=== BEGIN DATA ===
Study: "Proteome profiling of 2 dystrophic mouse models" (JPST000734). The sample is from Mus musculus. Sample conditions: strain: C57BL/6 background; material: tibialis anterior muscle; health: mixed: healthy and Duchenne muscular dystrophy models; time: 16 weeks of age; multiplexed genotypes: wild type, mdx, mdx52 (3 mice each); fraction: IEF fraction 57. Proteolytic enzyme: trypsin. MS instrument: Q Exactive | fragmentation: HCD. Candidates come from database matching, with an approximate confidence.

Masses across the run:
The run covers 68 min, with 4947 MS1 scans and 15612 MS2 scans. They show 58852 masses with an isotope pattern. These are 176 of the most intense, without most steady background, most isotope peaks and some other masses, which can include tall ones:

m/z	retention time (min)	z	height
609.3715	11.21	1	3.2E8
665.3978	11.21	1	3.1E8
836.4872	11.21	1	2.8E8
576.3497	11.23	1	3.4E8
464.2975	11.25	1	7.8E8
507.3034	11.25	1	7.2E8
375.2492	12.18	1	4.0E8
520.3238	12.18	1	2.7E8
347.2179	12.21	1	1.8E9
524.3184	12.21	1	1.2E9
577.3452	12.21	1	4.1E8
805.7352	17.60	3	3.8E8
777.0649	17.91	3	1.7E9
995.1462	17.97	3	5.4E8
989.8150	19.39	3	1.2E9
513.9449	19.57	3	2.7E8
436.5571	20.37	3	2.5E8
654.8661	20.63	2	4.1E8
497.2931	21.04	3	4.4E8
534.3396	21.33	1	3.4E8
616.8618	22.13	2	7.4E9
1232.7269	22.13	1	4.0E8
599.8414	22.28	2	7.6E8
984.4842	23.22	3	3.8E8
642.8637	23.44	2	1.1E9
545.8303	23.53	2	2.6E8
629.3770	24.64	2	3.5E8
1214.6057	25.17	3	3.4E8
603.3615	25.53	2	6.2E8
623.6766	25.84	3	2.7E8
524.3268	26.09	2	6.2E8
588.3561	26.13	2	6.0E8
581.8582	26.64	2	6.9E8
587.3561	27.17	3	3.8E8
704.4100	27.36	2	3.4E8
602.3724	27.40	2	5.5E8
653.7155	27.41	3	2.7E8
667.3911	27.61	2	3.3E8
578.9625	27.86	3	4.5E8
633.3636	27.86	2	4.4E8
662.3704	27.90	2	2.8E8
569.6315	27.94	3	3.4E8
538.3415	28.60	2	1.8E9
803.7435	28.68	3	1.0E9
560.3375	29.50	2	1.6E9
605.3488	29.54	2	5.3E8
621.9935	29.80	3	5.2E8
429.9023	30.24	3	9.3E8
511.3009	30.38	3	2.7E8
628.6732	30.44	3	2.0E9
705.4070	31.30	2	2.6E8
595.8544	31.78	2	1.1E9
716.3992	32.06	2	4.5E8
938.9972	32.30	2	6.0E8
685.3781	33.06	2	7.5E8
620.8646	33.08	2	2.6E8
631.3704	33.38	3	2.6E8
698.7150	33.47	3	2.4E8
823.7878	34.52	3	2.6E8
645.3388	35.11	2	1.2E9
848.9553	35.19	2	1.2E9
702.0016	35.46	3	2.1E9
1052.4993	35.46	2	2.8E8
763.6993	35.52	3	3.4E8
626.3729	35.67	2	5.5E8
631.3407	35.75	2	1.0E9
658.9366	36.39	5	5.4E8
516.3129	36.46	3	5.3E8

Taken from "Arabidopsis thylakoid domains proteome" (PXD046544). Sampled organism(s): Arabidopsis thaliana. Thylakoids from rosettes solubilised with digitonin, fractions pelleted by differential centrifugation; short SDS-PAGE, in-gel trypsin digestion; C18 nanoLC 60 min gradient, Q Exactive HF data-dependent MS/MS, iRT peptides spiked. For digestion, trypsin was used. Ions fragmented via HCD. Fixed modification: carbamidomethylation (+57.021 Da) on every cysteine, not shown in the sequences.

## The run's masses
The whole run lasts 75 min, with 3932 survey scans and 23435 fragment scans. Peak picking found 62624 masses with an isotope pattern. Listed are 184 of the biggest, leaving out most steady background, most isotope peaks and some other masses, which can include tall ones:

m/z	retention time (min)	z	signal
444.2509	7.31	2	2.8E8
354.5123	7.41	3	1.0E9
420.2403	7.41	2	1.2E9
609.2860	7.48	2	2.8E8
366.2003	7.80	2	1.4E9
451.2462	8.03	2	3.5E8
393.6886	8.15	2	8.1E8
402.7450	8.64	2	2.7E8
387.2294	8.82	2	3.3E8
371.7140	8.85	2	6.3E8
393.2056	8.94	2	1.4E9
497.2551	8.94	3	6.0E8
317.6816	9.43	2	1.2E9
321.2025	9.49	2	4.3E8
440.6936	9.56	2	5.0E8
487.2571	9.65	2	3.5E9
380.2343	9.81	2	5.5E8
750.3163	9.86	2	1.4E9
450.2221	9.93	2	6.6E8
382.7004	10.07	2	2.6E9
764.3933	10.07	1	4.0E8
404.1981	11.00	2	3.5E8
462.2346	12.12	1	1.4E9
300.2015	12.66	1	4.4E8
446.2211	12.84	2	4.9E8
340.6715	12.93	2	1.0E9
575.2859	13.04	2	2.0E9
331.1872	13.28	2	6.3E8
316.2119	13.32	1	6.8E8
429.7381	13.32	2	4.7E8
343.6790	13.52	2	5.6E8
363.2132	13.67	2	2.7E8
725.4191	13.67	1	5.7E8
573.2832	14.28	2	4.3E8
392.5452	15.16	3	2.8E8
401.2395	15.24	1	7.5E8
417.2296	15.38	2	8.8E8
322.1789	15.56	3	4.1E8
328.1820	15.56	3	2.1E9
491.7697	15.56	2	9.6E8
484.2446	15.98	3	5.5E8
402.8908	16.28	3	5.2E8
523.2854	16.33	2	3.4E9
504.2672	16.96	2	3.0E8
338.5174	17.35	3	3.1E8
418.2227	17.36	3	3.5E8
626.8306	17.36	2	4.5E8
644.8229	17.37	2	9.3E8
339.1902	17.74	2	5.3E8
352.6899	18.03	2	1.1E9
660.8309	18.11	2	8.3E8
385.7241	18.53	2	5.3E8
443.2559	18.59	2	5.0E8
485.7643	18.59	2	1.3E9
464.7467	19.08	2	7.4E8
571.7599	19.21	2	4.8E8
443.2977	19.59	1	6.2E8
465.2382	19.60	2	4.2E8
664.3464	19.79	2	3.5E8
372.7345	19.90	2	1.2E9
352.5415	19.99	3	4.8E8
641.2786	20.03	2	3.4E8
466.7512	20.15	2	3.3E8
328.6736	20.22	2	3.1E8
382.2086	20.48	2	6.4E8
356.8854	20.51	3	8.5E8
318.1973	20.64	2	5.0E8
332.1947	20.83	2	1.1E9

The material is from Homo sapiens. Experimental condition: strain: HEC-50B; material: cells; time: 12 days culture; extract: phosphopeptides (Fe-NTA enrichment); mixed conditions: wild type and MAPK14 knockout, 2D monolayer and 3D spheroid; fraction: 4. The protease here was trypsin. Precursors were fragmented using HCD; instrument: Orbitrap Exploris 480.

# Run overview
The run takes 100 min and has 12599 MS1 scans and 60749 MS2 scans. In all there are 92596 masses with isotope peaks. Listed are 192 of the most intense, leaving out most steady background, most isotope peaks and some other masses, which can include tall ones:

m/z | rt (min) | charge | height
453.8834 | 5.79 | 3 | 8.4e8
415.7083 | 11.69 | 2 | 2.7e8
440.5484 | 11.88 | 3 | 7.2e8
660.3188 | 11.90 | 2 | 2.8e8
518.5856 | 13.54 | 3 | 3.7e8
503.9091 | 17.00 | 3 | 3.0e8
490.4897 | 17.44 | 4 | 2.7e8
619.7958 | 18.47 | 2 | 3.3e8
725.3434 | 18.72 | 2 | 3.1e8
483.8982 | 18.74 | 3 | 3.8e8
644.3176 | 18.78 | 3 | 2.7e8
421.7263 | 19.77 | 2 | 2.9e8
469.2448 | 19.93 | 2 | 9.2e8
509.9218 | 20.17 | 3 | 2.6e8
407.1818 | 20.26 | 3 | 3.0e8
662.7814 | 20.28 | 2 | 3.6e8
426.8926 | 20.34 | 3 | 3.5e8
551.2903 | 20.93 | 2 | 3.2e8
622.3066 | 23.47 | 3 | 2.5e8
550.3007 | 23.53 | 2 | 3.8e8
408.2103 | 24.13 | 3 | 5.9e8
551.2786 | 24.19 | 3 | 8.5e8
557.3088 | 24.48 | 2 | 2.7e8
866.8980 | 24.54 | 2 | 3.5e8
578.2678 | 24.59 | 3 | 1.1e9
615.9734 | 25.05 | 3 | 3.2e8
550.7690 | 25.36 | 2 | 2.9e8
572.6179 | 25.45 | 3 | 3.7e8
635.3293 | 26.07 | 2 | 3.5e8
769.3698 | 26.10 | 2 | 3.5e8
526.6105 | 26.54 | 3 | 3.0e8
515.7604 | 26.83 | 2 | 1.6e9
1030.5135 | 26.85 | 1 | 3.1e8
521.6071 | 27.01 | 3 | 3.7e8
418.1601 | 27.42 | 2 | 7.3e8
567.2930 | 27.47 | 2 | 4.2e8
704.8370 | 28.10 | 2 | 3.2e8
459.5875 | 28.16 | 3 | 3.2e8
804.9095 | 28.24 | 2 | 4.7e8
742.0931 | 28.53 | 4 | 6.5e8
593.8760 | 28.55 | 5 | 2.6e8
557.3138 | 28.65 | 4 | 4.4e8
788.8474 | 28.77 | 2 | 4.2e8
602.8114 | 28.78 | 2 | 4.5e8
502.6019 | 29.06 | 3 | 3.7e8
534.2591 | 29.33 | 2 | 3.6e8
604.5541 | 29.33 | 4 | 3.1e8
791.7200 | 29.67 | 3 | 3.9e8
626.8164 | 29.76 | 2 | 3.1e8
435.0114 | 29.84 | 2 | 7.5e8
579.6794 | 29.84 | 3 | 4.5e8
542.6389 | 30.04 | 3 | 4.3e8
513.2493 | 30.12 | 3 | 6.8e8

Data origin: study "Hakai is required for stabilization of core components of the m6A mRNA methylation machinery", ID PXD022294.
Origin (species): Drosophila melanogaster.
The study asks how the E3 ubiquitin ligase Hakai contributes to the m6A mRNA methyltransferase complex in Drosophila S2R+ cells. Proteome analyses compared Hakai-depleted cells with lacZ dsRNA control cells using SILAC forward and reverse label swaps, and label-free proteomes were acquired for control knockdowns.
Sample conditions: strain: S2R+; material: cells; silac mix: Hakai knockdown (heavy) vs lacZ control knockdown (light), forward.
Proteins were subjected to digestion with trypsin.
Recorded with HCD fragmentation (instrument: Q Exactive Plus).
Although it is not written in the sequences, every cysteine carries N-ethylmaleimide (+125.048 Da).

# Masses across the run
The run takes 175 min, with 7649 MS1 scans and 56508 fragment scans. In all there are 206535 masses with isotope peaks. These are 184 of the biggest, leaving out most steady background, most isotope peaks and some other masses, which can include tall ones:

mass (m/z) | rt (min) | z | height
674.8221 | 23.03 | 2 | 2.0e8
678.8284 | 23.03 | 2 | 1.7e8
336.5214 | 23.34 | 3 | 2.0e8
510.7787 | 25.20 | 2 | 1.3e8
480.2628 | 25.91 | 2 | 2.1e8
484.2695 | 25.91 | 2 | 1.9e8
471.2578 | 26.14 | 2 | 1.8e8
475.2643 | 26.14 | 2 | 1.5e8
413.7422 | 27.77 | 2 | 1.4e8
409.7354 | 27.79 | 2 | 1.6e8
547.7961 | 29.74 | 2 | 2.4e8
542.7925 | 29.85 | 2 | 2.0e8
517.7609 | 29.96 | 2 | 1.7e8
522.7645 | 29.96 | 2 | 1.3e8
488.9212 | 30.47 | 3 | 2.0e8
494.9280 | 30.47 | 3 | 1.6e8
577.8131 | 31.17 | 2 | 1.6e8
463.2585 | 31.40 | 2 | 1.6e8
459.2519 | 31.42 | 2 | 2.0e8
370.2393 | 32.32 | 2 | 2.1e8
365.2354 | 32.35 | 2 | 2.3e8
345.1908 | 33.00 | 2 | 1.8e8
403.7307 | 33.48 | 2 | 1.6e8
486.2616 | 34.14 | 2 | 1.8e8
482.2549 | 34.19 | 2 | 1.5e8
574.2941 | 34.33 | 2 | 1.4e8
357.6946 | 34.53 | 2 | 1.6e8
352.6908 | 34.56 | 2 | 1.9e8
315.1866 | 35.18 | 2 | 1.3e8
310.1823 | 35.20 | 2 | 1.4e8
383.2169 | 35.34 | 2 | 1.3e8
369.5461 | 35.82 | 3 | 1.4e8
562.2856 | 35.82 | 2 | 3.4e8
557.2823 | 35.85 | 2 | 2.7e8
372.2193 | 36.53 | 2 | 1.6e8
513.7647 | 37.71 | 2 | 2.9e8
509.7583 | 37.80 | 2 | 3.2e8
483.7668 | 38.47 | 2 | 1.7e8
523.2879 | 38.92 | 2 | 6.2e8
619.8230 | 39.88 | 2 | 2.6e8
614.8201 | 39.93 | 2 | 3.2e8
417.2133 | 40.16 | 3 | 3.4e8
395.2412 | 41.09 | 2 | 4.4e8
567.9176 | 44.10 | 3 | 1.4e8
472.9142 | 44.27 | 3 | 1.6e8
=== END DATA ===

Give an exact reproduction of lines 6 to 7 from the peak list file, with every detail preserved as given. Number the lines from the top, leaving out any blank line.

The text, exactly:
665.3978	11.21	1	3.1E8
836.4872	11.21	1	2.8E8